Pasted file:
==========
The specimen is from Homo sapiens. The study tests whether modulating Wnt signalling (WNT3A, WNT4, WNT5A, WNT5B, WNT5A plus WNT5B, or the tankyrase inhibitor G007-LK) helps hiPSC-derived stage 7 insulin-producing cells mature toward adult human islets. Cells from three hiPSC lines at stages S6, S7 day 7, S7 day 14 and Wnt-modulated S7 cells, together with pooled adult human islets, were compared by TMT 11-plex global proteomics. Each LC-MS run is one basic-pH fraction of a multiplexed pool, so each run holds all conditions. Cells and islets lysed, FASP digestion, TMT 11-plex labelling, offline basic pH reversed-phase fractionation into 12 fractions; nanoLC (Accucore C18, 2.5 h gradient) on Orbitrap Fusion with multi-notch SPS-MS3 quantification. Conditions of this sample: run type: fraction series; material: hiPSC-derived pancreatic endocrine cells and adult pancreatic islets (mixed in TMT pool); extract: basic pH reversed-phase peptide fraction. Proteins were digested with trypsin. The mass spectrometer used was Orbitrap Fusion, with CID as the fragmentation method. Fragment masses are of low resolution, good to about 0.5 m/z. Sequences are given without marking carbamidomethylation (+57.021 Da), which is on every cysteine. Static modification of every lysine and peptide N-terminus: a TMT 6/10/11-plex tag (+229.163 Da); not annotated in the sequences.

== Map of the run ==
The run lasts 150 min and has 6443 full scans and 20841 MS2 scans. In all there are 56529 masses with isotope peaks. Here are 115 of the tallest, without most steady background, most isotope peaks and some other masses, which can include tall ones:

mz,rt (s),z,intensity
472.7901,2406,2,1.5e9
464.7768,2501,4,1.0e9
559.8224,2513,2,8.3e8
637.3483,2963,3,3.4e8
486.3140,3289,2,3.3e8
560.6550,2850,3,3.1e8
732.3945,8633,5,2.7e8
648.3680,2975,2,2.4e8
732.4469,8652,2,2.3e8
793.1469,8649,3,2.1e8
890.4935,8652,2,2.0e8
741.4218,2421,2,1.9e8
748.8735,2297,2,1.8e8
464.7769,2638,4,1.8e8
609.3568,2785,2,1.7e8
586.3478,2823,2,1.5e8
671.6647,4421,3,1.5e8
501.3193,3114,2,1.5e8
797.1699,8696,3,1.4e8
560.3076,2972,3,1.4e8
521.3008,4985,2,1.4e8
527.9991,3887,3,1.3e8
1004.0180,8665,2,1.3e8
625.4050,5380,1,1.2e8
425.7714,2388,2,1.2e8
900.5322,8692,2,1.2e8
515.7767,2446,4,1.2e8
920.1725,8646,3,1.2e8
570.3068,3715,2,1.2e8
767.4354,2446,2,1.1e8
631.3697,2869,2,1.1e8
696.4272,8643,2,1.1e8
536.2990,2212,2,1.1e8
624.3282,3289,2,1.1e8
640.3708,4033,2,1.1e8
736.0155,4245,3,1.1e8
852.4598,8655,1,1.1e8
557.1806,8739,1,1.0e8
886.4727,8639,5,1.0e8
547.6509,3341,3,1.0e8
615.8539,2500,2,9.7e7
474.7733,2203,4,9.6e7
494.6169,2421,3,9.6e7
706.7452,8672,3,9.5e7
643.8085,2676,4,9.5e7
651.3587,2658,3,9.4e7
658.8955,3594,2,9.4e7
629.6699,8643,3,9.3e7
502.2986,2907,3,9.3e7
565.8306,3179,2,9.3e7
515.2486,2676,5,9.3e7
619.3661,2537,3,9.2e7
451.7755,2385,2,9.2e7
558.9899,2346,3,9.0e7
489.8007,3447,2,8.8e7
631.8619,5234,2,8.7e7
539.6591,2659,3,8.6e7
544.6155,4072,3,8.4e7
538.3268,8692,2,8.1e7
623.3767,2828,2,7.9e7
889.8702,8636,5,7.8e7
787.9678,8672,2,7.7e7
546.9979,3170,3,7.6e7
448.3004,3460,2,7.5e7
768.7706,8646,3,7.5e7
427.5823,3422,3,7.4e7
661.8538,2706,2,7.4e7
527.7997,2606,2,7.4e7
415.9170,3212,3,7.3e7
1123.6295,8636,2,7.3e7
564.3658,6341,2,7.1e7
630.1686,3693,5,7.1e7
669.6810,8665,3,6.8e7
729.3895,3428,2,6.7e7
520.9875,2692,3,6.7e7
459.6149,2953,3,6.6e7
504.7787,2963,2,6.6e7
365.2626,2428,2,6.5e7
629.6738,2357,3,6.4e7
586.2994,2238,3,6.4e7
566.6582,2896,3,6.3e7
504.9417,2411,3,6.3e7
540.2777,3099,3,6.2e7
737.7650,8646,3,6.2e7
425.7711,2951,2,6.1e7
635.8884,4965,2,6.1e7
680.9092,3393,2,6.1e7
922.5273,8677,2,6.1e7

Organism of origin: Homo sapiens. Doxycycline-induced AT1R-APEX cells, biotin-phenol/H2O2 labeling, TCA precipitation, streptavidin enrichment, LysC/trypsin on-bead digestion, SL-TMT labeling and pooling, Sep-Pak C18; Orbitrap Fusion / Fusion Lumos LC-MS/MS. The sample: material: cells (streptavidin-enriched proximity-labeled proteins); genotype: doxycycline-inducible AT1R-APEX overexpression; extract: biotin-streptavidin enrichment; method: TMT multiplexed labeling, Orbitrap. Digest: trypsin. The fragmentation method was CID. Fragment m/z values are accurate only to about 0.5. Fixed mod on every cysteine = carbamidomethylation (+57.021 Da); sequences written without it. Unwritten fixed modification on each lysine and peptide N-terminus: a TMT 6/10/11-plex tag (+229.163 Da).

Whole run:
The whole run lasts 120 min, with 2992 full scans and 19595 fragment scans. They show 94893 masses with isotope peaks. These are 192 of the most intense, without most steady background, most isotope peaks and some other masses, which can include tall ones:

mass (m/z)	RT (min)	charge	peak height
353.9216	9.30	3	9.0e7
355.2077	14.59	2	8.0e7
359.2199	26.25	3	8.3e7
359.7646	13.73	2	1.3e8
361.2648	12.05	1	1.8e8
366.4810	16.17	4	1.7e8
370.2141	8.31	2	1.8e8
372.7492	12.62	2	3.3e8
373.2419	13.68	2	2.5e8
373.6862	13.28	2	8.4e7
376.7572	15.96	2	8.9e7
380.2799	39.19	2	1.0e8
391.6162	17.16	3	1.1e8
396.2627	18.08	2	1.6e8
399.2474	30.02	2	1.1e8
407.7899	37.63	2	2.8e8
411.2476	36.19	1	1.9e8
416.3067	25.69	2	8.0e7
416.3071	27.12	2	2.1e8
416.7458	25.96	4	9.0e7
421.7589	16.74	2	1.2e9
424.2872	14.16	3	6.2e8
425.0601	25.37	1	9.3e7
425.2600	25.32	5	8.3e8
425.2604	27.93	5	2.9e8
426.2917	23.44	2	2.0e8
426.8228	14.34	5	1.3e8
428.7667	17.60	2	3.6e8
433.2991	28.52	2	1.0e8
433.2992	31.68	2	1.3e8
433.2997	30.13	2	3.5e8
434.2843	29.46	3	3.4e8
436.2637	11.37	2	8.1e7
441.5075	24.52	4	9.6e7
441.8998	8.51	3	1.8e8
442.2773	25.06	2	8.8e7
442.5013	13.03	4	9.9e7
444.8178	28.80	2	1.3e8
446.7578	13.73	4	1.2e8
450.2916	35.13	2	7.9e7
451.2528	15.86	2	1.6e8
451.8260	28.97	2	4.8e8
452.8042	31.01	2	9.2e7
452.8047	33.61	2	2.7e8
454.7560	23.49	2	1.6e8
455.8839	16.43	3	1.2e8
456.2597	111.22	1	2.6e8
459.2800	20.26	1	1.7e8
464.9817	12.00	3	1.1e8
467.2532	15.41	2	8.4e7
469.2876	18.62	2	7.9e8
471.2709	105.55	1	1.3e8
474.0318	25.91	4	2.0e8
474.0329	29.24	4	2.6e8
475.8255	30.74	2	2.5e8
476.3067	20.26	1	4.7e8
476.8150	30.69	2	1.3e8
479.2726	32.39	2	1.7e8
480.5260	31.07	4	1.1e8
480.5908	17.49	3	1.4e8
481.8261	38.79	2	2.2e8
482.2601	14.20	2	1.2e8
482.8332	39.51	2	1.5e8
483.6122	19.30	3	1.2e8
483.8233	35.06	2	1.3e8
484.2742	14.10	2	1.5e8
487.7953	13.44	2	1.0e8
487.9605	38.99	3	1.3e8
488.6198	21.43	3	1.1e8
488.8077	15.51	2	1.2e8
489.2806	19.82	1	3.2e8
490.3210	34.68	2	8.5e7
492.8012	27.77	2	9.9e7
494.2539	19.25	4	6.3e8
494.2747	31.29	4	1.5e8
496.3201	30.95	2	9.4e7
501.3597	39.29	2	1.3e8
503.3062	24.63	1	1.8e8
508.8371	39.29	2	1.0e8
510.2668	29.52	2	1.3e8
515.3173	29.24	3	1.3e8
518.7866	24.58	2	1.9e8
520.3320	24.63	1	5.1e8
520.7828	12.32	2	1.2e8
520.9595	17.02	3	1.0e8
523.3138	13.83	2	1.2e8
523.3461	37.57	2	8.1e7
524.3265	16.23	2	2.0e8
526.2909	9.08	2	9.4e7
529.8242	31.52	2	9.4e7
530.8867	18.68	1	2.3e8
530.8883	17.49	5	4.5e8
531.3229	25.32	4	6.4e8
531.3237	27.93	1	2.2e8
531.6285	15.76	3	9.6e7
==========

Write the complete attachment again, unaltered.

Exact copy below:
The specimen is from Homo sapiens. The study tests whether modulating Wnt signalling (WNT3A, WNT4, WNT5A, WNT5B, WNT5A plus WNT5B, or the tankyrase inhibitor G007-LK) helps hiPSC-derived stage 7 insulin-producing cells mature toward adult human islets. Cells from three hiPSC lines at stages S6, S7 day 7, S7 day 14 and Wnt-modulated S7 cells, together with pooled adult human islets, were compared by TMT 11-plex global proteomics. Each LC-MS run is one basic-pH fraction of a multiplexed pool, so each run holds all conditions. Cells and islets lysed, FASP digestion, TMT 11-plex labelling, offline basic pH reversed-phase fractionation into 12 fractions; nanoLC (Accucore C18, 2.5 h gradient) on Orbitrap Fusion with multi-notch SPS-MS3 quantification. Conditions of this sample: run type: fraction series; material: hiPSC-derived pancreatic endocrine cells and adult pancreatic islets (mixed in TMT pool); extract: basic pH reversed-phase peptide fraction. Proteins were digested with trypsin. The mass spectrometer used was Orbitrap Fusion, with CID as the fragmentation method. Fragment masses are of low resolution, good to about 0.5 m/z. Sequences are given without marking carbamidomethylation (+57.021 Da), which is on every cysteine. Static modification of every lysine and peptide N-terminus: a TMT 6/10/11-plex tag (+229.163 Da); not annotated in the sequences.

== Map of the run ==
The run lasts 150 min and has 6443 full scans and 20841 MS2 scans. In all there are 56529 masses with isotope peaks. Here are 115 of the tallest, without most steady background, most isotope peaks and some other masses, which can include tall ones:

mz,rt (s),z,intensity
472.7901,2406,2,1.5e9
464.7768,2501,4,1.0e9
559.8224,2513,2,8.3e8
637.3483,2963,3,3.4e8
486.3140,3289,2,3.3e8
560.6550,2850,3,3.1e8
732.3945,8633,5,2.7e8
648.3680,2975,2,2.4e8
732.4469,8652,2,2.3e8
793.1469,8649,3,2.1e8
890.4935,8652,2,2.0e8
741.4218,2421,2,1.9e8
748.8735,2297,2,1.8e8
464.7769,2638,4,1.8e8
609.3568,2785,2,1.7e8
586.3478,2823,2,1.5e8
671.6647,4421,3,1.5e8
501.3193,3114,2,1.5e8
797.1699,8696,3,1.4e8
560.3076,2972,3,1.4e8
521.3008,4985,2,1.4e8
527.9991,3887,3,1.3e8
1004.0180,8665,2,1.3e8
625.4050,5380,1,1.2e8
425.7714,2388,2,1.2e8
900.5322,8692,2,1.2e8
515.7767,2446,4,1.2e8
920.1725,8646,3,1.2e8
570.3068,3715,2,1.2e8
767.4354,2446,2,1.1e8
631.3697,2869,2,1.1e8
696.4272,8643,2,1.1e8
536.2990,2212,2,1.1e8
624.3282,3289,2,1.1e8
640.3708,4033,2,1.1e8
736.0155,4245,3,1.1e8
852.4598,8655,1,1.1e8
557.1806,8739,1,1.0e8
886.4727,8639,5,1.0e8
547.6509,3341,3,1.0e8
615.8539,2500,2,9.7e7
474.7733,2203,4,9.6e7
494.6169,2421,3,9.6e7
706.7452,8672,3,9.5e7
643.8085,2676,4,9.5e7
651.3587,2658,3,9.4e7
658.8955,3594,2,9.4e7
629.6699,8643,3,9.3e7
502.2986,2907,3,9.3e7
565.8306,3179,2,9.3e7
515.2486,2676,5,9.3e7
619.3661,2537,3,9.2e7
451.7755,2385,2,9.2e7
558.9899,2346,3,9.0e7
489.8007,3447,2,8.8e7
631.8619,5234,2,8.7e7
539.6591,2659,3,8.6e7
544.6155,4072,3,8.4e7
538.3268,8692,2,8.1e7
623.3767,2828,2,7.9e7
889.8702,8636,5,7.8e7
787.9678,8672,2,7.7e7
546.9979,3170,3,7.6e7
448.3004,3460,2,7.5e7
768.7706,8646,3,7.5e7
427.5823,3422,3,7.4e7
661.8538,2706,2,7.4e7
527.7997,2606,2,7.4e7
415.9170,3212,3,7.3e7
1123.6295,8636,2,7.3e7
564.3658,6341,2,7.1e7
630.1686,3693,5,7.1e7
669.6810,8665,3,6.8e7
729.3895,3428,2,6.7e7
520.9875,2692,3,6.7e7
459.6149,2953,3,6.6e7
504.7787,2963,2,6.6e7
365.2626,2428,2,6.5e7
629.6738,2357,3,6.4e7
586.2994,2238,3,6.4e7
566.6582,2896,3,6.3e7
504.9417,2411,3,6.3e7
540.2777,3099,3,6.2e7
737.7650,8646,3,6.2e7
425.7711,2951,2,6.1e7
635.8884,4965,2,6.1e7
680.9092,3393,2,6.1e7
922.5273,8677,2,6.1e7

Organism of origin: Homo sapiens. Doxycycline-induced AT1R-APEX cells, biotin-phenol/H2O2 labeling, TCA precipitation, streptavidin enrichment, LysC/trypsin on-bead digestion, SL-TMT labeling and pooling, Sep-Pak C18; Orbitrap Fusion / Fusion Lumos LC-MS/MS. The sample: material: cells (streptavidin-enriched proximity-labeled proteins); genotype: doxycycline-inducible AT1R-APEX overexpression; extract: biotin-streptavidin enrichment; method: TMT multiplexed labeling, Orbitrap. Digest: trypsin. The fragmentation method was CID. Fragment m/z values are accurate only to about 0.5. Fixed mod on every cysteine = carbamidomethylation (+57.021 Da); sequences written without it. Unwritten fixed modification on each lysine and peptide N-terminus: a TMT 6/10/11-plex tag (+229.163 Da).

Whole run:
The whole run lasts 120 min, with 2992 full scans and 19595 fragment scans. They show 94893 masses with isotope peaks. These are 192 of the most intense, without most steady background, most isotope peaks and some other masses, which can include tall ones:

mass (m/z)	RT (min)	charge	peak height
353.9216	9.30	3	9.0e7
355.2077	14.59	2	8.0e7
359.2199	26.25	3	8.3e7
359.7646	13.73	2	1.3e8
361.2648	12.05	1	1.8e8
366.4810	16.17	4	1.7e8
370.2141	8.31	2	1.8e8
372.7492	12.62	2	3.3e8
373.2419	13.68	2	2.5e8
373.6862	13.28	2	8.4e7
376.7572	15.96	2	8.9e7
380.2799	39.19	2	1.0e8
391.6162	17.16	3	1.1e8
396.2627	18.08	2	1.6e8
399.2474	30.02	2	1.1e8
407.7899	37.63	2	2.8e8
411.2476	36.19	1	1.9e8
416.3067	25.69	2	8.0e7
416.3071	27.12	2	2.1e8
416.7458	25.96	4	9.0e7
421.7589	16.74	2	1.2e9
424.2872	14.16	3	6.2e8
425.0601	25.37	1	9.3e7
425.2600	25.32	5	8.3e8
425.2604	27.93	5	2.9e8
426.2917	23.44	2	2.0e8
426.8228	14.34	5	1.3e8
428.7667	17.60	2	3.6e8
433.2991	28.52	2	1.0e8
433.2992	31.68	2	1.3e8
433.2997	30.13	2	3.5e8
434.2843	29.46	3	3.4e8
436.2637	11.37	2	8.1e7
441.5075	24.52	4	9.6e7
441.8998	8.51	3	1.8e8
442.2773	25.06	2	8.8e7
442.5013	13.03	4	9.9e7
444.8178	28.80	2	1.3e8
446.7578	13.73	4	1.2e8
450.2916	35.13	2	7.9e7
451.2528	15.86	2	1.6e8
451.8260	28.97	2	4.8e8
452.8042	31.01	2	9.2e7
452.8047	33.61	2	2.7e8
454.7560	23.49	2	1.6e8
455.8839	16.43	3	1.2e8
456.2597	111.22	1	2.6e8
459.2800	20.26	1	1.7e8
464.9817	12.00	3	1.1e8
467.2532	15.41	2	8.4e7
469.2876	18.62	2	7.9e8
471.2709	105.55	1	1.3e8
474.0318	25.91	4	2.0e8
474.0329	29.24	4	2.6e8
475.8255	30.74	2	2.5e8
476.3067	20.26	1	4.7e8
476.8150	30.69	2	1.3e8
479.2726	32.39	2	1.7e8
480.5260	31.07	4	1.1e8
480.5908	17.49	3	1.4e8
481.8261	38.79	2	2.2e8
482.2601	14.20	2	1.2e8
482.8332	39.51	2	1.5e8
483.6122	19.30	3	1.2e8
483.8233	35.06	2	1.3e8
484.2742	14.10	2	1.5e8
487.7953	13.44	2	1.0e8
487.9605	38.99	3	1.3e8
488.6198	21.43	3	1.1e8
488.8077	15.51	2	1.2e8
489.2806	19.82	1	3.2e8
490.3210	34.68	2	8.5e7
492.8012	27.77	2	9.9e7
494.2539	19.25	4	6.3e8
494.2747	31.29	4	1.5e8
496.3201	30.95	2	9.4e7
501.3597	39.29	2	1.3e8
503.3062	24.63	1	1.8e8
508.8371	39.29	2	1.0e8
510.2668	29.52	2	1.3e8
515.3173	29.24	3	1.3e8
518.7866	24.58	2	1.9e8
520.3320	24.63	1	5.1e8
520.7828	12.32	2	1.2e8
520.9595	17.02	3	1.0e8
523.3138	13.83	2	1.2e8
523.3461	37.57	2	8.1e7
524.3265	16.23	2	2.0e8
526.2909	9.08	2	9.4e7
529.8242	31.52	2	9.4e7
530.8867	18.68	1	2.3e8
530.8883	17.49	5	4.5e8
531.3229	25.32	4	6.4e8
531.3237	27.93	1	2.2e8
531.6285	15.76	3	9.6e7